Tuesday, February 8, 2011

Parties Matter

I don't really have much to add to Jamelle Bouie's excellent posts about "moderate" Republican presidential candidates and the incentives involved in seeking the GOP nomination. As he says:
[W]hen looking at the dynamics of a presidential primary, candidate history can only go so far. More important are the party constituencies and interests that shape the dynamics and incentives of a nominating contest. As governor of Minnesota, Pawlenty built a moderate image and governed from the center-right, but as a Republican candidate for president, Pawlenty will adjust to the issue priorities of the conservative coalition. And if he wins the nomination and the presidency, those priorities -- as well as his own issue emphases --- will be the best guide to his actions.
That's exactly correct.

The current fight for the GOP nomination has very little in common with, say, the fights in the 1940s and 1950s between the Eastern Establishment of the party and the conservatives. That fight basically ended for good in 1980. There are different groups and interests within the party, and sometimes there are fault lines that force politicians to choose between them, but whoever gets nominated is going to be basically responding to the same groups. The remaining questions are more about strategy and tactics than they are about either basic philosophy or which interests will be represented by a Republican White House. 

The one place I could imagine a real difference between candidates would be on foreign policy; there are serious rifts between (warning: shorthand, overly simplistic names) realists and idealists, with substantial policy implications at stake. However, I very much doubt that we'll see that seriously debated in the GOP primaries. It's much more likely that instead we'll see candidates competing for who can mouth the toughest-sounding cliches, while muddling through on actual policy. 

Beyond that, you can expect lots of attempts by candidates who basically occupy the same space to differentiate themselves without moving at all out of that space. So: not about, say, who is for cutting spending, but lots of symbolic stuff to show that a candidate is most for cutting spending.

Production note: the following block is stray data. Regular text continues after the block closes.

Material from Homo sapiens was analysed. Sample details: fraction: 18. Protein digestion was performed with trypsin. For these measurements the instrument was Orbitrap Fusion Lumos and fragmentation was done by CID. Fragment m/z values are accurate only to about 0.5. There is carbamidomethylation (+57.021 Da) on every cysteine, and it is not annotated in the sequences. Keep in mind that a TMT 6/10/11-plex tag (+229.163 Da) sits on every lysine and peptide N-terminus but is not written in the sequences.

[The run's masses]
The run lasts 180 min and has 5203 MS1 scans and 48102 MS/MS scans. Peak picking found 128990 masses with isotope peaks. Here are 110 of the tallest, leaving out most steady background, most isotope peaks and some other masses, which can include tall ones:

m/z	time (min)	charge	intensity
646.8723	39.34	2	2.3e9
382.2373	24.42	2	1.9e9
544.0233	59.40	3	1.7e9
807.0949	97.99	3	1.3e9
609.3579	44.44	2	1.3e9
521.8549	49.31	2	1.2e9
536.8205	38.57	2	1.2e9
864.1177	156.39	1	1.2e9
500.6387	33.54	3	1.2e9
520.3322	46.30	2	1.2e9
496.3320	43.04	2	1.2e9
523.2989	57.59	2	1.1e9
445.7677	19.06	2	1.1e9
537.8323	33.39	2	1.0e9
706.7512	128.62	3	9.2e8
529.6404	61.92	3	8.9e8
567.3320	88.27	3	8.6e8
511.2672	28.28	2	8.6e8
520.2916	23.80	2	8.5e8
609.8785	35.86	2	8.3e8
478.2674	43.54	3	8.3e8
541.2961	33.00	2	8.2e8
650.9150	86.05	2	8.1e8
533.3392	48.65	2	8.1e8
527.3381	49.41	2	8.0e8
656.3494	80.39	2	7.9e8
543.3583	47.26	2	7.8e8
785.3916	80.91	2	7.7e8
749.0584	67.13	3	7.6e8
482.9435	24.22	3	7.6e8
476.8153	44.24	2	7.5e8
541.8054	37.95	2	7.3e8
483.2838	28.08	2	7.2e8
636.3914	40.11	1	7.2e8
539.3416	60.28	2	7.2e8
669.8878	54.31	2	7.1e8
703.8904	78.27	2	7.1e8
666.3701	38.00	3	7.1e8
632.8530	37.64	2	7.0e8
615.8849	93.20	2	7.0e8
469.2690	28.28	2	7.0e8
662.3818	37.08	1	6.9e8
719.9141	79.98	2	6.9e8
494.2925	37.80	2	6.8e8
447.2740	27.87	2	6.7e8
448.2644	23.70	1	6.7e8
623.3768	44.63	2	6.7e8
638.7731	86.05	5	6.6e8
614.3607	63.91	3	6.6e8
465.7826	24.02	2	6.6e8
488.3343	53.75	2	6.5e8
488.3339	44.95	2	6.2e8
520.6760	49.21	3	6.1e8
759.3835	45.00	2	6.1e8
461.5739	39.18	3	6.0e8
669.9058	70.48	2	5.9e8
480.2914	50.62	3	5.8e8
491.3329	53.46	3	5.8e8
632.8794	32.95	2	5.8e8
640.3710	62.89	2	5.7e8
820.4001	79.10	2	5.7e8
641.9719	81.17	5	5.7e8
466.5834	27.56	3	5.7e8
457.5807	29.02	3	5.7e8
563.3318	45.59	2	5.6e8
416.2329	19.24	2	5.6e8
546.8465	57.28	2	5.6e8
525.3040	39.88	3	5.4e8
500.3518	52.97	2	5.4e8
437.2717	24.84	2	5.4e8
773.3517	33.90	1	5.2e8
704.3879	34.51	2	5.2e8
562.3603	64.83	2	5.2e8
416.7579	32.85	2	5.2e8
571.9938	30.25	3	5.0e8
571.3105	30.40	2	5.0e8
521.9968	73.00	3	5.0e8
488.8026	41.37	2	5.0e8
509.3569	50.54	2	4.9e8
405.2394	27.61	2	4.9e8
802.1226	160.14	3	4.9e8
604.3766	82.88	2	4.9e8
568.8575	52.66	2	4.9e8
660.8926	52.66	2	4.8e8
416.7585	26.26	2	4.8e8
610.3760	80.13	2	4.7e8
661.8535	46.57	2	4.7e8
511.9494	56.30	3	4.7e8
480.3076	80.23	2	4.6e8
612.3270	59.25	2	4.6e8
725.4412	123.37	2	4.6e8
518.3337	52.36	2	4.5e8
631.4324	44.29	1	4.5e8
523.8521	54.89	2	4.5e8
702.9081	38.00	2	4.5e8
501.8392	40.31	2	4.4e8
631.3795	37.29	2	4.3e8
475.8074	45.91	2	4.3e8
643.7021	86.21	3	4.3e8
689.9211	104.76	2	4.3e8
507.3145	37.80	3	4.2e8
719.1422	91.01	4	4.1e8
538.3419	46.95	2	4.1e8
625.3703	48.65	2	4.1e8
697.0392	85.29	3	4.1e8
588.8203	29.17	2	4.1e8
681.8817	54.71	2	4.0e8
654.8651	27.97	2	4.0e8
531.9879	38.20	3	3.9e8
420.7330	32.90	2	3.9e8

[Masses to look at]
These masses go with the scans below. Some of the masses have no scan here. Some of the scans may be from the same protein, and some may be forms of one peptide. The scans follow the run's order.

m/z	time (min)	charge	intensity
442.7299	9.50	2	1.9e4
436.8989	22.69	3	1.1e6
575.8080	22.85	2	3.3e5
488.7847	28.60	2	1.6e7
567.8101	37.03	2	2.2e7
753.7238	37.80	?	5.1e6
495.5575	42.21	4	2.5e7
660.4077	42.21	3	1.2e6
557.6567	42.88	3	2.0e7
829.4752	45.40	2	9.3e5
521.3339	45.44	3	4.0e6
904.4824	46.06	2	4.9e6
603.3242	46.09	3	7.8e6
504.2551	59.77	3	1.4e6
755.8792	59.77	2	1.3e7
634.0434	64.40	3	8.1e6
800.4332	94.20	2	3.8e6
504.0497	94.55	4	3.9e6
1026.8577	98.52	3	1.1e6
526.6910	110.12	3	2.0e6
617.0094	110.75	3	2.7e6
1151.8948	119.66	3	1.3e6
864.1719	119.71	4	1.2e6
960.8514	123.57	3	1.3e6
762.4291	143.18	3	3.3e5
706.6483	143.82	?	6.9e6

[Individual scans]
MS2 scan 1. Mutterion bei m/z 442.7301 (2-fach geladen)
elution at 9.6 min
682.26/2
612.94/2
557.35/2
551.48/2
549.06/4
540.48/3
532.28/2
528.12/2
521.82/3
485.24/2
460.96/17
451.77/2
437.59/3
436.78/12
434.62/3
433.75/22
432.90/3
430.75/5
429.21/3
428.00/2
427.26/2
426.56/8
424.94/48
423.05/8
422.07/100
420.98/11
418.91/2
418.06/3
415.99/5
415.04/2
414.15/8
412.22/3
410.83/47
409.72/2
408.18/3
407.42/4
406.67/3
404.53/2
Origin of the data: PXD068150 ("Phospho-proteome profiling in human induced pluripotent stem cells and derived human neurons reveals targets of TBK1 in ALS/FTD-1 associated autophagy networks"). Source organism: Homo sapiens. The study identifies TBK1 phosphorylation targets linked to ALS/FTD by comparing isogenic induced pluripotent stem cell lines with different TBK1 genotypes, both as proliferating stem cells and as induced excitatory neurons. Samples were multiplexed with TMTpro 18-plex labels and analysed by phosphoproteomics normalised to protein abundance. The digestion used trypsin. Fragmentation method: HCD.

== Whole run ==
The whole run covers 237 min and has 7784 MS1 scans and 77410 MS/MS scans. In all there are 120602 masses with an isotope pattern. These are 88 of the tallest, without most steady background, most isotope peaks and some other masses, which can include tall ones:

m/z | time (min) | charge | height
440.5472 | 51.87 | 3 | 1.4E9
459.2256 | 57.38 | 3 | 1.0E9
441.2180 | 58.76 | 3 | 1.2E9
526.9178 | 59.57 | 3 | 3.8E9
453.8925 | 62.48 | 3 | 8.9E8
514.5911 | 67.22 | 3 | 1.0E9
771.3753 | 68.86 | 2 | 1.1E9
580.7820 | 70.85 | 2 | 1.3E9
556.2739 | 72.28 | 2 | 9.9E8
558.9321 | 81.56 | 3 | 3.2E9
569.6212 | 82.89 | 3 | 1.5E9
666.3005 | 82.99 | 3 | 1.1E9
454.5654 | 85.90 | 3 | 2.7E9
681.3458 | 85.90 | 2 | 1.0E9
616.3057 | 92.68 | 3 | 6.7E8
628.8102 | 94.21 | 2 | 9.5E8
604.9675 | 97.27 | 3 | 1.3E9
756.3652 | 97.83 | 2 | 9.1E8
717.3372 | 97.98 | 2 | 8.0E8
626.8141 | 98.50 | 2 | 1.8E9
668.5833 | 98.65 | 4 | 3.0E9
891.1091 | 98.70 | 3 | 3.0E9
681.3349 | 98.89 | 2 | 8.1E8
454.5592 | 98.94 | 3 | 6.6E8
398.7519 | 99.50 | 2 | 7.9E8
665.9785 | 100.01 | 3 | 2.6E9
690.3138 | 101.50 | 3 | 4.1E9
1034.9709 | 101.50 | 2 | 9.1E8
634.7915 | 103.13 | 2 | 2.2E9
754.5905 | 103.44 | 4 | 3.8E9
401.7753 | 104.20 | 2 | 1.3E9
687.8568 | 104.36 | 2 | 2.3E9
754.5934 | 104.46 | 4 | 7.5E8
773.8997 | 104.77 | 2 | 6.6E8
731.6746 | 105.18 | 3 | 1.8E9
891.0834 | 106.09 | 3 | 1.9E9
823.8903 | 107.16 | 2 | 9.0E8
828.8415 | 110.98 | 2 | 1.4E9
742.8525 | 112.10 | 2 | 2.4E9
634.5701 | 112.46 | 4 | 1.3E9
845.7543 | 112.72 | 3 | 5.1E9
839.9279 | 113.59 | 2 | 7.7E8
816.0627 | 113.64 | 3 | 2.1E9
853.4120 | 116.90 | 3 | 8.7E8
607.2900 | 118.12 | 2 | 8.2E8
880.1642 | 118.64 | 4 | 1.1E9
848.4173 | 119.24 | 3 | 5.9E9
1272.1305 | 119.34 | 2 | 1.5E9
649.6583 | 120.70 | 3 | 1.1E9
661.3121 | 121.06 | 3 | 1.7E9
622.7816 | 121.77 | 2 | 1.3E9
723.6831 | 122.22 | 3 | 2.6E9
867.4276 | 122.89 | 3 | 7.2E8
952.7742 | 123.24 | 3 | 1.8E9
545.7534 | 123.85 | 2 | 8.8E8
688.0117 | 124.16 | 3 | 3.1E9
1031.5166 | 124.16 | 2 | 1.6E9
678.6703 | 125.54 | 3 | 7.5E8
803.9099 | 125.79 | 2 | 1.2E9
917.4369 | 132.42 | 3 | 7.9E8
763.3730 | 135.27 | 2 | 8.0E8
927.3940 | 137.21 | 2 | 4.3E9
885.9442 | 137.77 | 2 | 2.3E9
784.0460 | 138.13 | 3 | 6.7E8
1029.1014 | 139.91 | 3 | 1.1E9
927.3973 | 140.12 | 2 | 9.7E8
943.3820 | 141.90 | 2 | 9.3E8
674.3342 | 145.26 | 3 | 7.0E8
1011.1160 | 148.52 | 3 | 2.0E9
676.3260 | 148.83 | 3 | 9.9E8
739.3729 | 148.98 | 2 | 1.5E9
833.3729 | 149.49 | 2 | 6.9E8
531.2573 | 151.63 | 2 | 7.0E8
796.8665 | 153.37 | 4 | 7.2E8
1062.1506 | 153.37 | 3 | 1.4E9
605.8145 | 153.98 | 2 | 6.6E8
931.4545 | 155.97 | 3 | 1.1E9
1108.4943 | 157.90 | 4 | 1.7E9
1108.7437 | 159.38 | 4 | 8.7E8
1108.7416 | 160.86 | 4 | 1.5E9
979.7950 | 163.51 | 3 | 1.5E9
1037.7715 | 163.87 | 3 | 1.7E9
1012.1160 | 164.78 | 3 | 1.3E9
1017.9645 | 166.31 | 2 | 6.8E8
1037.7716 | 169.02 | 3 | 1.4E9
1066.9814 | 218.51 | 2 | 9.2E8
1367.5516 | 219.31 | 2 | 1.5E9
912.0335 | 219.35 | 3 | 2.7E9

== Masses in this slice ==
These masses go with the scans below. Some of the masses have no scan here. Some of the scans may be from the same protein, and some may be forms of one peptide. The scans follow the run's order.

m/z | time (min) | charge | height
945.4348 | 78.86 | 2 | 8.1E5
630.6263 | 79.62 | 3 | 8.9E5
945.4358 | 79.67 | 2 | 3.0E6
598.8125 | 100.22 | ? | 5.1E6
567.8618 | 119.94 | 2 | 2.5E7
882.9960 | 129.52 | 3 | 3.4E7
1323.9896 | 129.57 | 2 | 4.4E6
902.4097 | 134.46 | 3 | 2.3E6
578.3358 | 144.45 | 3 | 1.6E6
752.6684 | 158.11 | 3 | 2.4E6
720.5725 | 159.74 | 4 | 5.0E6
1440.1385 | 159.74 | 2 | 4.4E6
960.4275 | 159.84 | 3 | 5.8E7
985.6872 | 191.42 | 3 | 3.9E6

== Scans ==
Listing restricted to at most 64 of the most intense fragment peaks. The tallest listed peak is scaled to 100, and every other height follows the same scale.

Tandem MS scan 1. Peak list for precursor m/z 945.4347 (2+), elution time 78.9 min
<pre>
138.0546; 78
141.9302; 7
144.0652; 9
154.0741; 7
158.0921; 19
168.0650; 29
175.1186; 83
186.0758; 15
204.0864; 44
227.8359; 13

1. serious rift of foreign policy?

    Hmm. Straw man. Glenn Beck is crazy, but I don't see many people really following him on this.

  2. No, I'm not thinking of Beck. I'm thinking about basically the George H.W. Bush realists vs. the George W. Bush idealists (again, those words don't quite do the job, but I'm not sure "neocon" is any better, and I'm trying to stick to shorthand here. A synthesis is possible, and muddling through is possible, but there really are significant differences.

  3. the shorthand is tripping you up.

    Foreign policy ultimately isn't about parties -- it is about disposition. Some people are weak (George W) and tend to last out; others are indecisive (Carter and Obama); yet others are process (Geroge HW and H. Clinton).

    What is interesting about Obama is he is a bit more direct in allowing party actors into the foreign policy apparatus (see Donnilon).

    But coming up with false labels and then trying to ascribe subscriptions to them is a fools game.

  4. Agree totally with you and Jamelle, Jonathan. But I would add that what you describe in the GOP '12 primaries is what we had on our side in '08. There was very little ideological or issue separation between the candidates, and personal identities and resumes ruled. It was a nomination decided by the 1st black Prez vs. the 1st woman; someone with stunning charisma vs. a field that lacked it; and someone who opposed the Irsq War at the start vs. someone who voted for it. On issues going forward (as opposed to looking back, like on Iraq), disagreement on teh individual mandate was the only thing that got major political media attention, and even then it didn't get much attention from primary voters.

  5. Jayant, I mostly agree with you---with a couple of quibble:

    *Charisma is, in my view, an overused word. Obama's closest competitors (Clinton and Edwards, especially Edwards) were/could be charismatic, inspiring speakers too.

    Obama was able to nab the anti-Iraq War faction of the party. (Just as there's always room for a social conservative in Republican primaries, there's always room for a "peace" candidate in Democratic primaries.)

    Next, Obama was able to organize---people and even more importantly money. It was clear from the 3Q 2007 fundraising reports that Obama would be able to fund a Super Tuesday campaign if he won in Iowa or New Hampshire (traditionally the shoals on which Democratic insurgent campaigns crash, e.g., Howard Dean).

    Finally, Obama's campaign had a strategy they were able to implement for February 2008 by which they won delegate-rich caucus states disproportionately. In retrospect, the key strategic error by the Clinton campaign was not recognizing the full implications of the 3Q 2007 fundraising reports, and developing a "Plan B" for a drawn-out primary battle.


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